Of course, life is uncertain. Now more than ever we’re collectively feeling the uncertainty brought on by the COVID-19 pandemic. I recently had the privilege of being interviewed by Chase and Sarah Kosterlitz for their “I Do” podcast to discuss tips and advice for couples dealing with uncertainty. You can listen to the podcast here.
I recommend my clients approach each other with an attitude of being more curious than furious about your partner’s differing position. Your partner is not opposing you just to be difficult or obstinate about social distancing. When you can approach your partner with an open attitude of wanting to really understand what is driving their thought process you start off the conversations from a gentler approach, which promotes compassion and compromise.
Pistanthrophobia is the fear of trusting others and is often the result of experiencing a serious disappointment or painful ending to a prior relationship. As a result of the trauma, the person with this phobia possesses a fear of getting hurt again and avoids being in another relationship as a way to guard against future similar painful experiences. When this happens, you’re unable to have a future relationship that may help you gain perspective or understanding as to why the prior relationship may not have been a good fit to begin with.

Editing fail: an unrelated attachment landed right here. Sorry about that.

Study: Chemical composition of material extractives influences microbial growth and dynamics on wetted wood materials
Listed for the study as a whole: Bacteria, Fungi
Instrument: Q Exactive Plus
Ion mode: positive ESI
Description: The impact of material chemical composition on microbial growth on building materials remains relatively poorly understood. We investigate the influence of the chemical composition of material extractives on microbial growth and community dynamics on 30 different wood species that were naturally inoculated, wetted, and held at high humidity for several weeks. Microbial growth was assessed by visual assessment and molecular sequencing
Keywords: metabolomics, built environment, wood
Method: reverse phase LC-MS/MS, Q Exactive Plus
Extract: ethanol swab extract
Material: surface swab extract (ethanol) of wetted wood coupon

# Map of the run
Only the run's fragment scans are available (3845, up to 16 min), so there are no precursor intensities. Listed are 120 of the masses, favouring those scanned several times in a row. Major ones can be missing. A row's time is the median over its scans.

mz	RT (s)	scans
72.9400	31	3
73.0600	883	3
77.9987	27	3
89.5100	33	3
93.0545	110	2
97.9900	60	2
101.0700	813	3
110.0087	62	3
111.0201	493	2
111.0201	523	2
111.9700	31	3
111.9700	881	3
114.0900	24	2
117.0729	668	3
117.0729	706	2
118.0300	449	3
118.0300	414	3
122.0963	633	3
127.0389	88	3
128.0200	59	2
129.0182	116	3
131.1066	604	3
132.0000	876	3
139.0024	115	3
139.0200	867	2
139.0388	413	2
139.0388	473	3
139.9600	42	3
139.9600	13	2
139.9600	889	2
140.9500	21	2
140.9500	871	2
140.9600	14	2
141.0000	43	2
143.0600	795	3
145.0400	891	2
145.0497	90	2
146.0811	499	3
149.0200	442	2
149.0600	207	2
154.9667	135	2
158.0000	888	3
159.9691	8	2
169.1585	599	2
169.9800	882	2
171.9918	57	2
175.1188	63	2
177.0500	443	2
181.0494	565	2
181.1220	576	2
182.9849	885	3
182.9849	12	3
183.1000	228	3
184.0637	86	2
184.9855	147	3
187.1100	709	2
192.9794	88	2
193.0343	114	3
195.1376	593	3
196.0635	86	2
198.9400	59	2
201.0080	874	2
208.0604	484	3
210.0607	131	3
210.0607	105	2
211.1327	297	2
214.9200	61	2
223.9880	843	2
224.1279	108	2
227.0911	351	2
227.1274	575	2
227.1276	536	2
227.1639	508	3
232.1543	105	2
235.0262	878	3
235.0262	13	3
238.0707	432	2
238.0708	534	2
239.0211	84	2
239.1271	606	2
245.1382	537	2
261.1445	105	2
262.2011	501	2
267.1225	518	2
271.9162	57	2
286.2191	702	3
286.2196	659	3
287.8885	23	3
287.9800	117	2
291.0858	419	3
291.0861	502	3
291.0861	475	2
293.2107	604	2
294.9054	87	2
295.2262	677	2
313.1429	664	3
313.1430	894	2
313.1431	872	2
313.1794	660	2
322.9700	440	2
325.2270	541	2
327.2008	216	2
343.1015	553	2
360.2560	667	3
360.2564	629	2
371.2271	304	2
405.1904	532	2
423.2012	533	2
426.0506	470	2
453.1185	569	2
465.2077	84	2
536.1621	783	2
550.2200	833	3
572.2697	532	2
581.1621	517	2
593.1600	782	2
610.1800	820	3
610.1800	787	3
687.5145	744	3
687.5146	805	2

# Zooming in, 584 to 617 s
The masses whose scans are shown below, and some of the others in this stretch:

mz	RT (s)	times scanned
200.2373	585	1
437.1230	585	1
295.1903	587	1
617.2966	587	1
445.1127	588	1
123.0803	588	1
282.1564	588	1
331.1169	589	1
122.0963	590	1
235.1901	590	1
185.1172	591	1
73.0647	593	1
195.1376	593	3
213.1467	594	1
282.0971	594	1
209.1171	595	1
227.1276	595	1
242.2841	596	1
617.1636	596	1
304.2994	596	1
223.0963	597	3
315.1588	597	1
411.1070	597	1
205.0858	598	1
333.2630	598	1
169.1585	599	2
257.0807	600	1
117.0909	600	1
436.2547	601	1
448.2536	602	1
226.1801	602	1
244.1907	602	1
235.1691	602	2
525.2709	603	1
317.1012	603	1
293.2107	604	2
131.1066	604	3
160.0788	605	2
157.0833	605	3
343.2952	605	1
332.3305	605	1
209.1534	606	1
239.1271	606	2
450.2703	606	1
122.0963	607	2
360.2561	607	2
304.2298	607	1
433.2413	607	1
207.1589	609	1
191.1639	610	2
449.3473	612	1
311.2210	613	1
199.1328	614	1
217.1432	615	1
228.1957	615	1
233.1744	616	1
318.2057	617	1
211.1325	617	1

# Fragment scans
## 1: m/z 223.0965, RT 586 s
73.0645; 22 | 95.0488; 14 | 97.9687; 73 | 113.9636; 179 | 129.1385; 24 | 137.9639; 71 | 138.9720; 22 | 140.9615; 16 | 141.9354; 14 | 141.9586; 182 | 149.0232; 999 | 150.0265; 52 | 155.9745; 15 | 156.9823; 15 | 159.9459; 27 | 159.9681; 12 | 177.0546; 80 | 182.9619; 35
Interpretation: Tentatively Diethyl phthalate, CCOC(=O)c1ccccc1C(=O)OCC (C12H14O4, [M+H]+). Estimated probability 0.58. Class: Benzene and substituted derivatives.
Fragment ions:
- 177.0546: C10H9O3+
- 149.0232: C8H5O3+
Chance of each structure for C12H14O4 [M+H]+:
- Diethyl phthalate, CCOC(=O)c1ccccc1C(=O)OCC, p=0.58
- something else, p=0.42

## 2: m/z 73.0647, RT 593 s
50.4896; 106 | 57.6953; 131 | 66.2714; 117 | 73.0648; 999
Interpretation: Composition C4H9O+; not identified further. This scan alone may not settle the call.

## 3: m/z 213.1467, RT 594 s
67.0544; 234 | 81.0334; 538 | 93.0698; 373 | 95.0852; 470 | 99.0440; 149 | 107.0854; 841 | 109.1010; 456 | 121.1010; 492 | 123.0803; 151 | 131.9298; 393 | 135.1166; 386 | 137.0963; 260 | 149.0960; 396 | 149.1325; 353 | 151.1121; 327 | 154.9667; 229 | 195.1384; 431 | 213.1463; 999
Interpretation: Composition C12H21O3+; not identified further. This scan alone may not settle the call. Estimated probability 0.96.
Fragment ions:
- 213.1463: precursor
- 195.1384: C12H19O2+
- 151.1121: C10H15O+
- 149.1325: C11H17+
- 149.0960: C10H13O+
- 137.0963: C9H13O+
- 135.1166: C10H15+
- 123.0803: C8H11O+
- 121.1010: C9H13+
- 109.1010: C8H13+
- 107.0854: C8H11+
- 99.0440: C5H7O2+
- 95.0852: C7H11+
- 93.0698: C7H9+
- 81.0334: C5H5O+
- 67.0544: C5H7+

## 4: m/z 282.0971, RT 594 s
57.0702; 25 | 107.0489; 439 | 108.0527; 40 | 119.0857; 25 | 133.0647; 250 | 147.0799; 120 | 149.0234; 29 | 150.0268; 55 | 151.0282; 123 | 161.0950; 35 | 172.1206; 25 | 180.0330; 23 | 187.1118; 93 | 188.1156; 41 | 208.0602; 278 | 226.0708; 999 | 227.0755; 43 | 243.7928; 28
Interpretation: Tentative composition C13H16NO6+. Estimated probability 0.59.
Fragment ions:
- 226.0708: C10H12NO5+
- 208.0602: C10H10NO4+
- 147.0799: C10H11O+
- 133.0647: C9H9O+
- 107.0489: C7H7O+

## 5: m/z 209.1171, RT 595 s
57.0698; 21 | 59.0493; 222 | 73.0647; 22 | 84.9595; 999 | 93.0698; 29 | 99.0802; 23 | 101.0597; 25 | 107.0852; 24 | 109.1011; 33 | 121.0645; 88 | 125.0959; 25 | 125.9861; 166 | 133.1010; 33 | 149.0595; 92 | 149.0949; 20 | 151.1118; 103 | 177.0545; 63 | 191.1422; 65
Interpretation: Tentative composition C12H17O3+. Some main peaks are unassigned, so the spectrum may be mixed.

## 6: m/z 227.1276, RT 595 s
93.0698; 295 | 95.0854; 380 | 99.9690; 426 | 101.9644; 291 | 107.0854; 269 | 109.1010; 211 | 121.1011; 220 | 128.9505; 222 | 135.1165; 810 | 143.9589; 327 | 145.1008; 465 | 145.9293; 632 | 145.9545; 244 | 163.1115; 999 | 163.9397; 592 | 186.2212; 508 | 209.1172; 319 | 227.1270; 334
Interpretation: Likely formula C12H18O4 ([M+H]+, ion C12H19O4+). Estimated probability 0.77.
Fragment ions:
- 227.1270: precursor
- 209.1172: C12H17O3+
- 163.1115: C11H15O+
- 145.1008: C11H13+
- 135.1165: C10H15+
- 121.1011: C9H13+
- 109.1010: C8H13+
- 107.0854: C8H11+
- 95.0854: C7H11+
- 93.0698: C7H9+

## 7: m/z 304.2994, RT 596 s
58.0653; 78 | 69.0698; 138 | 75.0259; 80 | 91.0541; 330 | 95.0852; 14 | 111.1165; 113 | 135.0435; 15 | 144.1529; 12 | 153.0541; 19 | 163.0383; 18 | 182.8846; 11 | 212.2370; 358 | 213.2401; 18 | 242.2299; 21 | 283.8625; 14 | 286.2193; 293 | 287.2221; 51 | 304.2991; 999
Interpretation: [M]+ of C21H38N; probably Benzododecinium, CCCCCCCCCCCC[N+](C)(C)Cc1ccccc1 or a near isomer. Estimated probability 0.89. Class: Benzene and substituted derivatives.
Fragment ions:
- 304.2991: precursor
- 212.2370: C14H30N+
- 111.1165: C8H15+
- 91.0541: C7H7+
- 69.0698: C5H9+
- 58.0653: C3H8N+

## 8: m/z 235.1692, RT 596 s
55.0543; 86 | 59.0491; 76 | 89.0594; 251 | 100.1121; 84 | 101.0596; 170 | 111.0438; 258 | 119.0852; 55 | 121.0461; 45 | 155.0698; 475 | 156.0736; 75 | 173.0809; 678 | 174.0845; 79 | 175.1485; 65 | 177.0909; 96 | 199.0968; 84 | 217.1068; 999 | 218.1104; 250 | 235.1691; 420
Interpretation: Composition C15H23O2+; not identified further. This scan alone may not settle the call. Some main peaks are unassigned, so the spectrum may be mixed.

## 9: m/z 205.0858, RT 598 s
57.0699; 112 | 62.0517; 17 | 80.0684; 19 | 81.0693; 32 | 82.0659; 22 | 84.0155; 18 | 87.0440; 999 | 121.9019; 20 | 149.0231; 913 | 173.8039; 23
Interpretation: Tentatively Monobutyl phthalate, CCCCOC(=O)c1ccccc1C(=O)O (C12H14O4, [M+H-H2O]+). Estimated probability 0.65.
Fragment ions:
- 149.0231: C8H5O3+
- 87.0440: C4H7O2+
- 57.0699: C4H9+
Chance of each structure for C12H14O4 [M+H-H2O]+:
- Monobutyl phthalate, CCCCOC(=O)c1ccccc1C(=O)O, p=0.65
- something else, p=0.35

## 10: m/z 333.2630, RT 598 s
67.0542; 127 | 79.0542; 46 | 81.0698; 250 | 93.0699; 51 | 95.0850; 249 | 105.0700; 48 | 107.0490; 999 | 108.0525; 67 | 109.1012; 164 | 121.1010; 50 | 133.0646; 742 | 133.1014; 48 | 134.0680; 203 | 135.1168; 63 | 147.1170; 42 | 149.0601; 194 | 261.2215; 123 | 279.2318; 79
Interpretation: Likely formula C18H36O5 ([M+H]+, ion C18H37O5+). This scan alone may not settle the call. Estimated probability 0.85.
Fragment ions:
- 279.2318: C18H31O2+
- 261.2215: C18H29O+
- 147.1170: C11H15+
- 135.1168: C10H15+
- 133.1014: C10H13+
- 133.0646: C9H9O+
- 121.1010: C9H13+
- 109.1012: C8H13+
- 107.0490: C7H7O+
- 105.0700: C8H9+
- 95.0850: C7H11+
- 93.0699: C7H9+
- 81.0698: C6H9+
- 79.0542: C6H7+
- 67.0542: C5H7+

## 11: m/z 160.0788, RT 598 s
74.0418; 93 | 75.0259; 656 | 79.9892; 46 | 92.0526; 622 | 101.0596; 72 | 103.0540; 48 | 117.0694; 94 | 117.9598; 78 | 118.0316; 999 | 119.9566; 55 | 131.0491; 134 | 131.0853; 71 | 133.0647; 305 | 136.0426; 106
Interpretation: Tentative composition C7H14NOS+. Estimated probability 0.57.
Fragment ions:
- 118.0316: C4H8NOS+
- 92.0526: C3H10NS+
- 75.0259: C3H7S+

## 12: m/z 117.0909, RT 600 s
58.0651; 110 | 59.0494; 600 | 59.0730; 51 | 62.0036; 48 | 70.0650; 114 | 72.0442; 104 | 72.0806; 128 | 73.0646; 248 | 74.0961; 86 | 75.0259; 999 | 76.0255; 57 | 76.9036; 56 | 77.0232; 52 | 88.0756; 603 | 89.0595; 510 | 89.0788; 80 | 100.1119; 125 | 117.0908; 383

Living with an ex is common these days. There are many reasons that couples make the decision to stay living together even when the relationship has ended. Most of the reasons my clients give revolve around finances and children. However, during this COVID-19 crisis, living together with your ex may cause additional stress and frustration making your reasons to stay in the first place seem insignificant!
In my last post, I talked about managing conflict in new relationships, based on a series I’m currently doing for TV’s “I Do”. I wanted to share these tips with you all, and do my part in helping manage these stressful few months. Without further ado, here are my tips for mending relationship conflicts.
Like many of my clients, you survived week one working from home through a haze of shock, worry, and interrupted routines. This week you have decided that you want to have a plan in place as to how to best navigate what appears to be at least several months of working under the same roof and possibly even the same room as your partner and family. You want to be able to do more than just keep the peace and be cordial with your unexpected office mate. You want to be able to actually feel productive while avoiding feeling resentful of your partner because of too much-forced togetherness. You’ve probably decided that you need to set up a new set of rules as to how best to co-work without emotional distancing. You need family boundaries.
Here a set of guidelines I have been suggesting my clients put into place while waiting out the quarantine: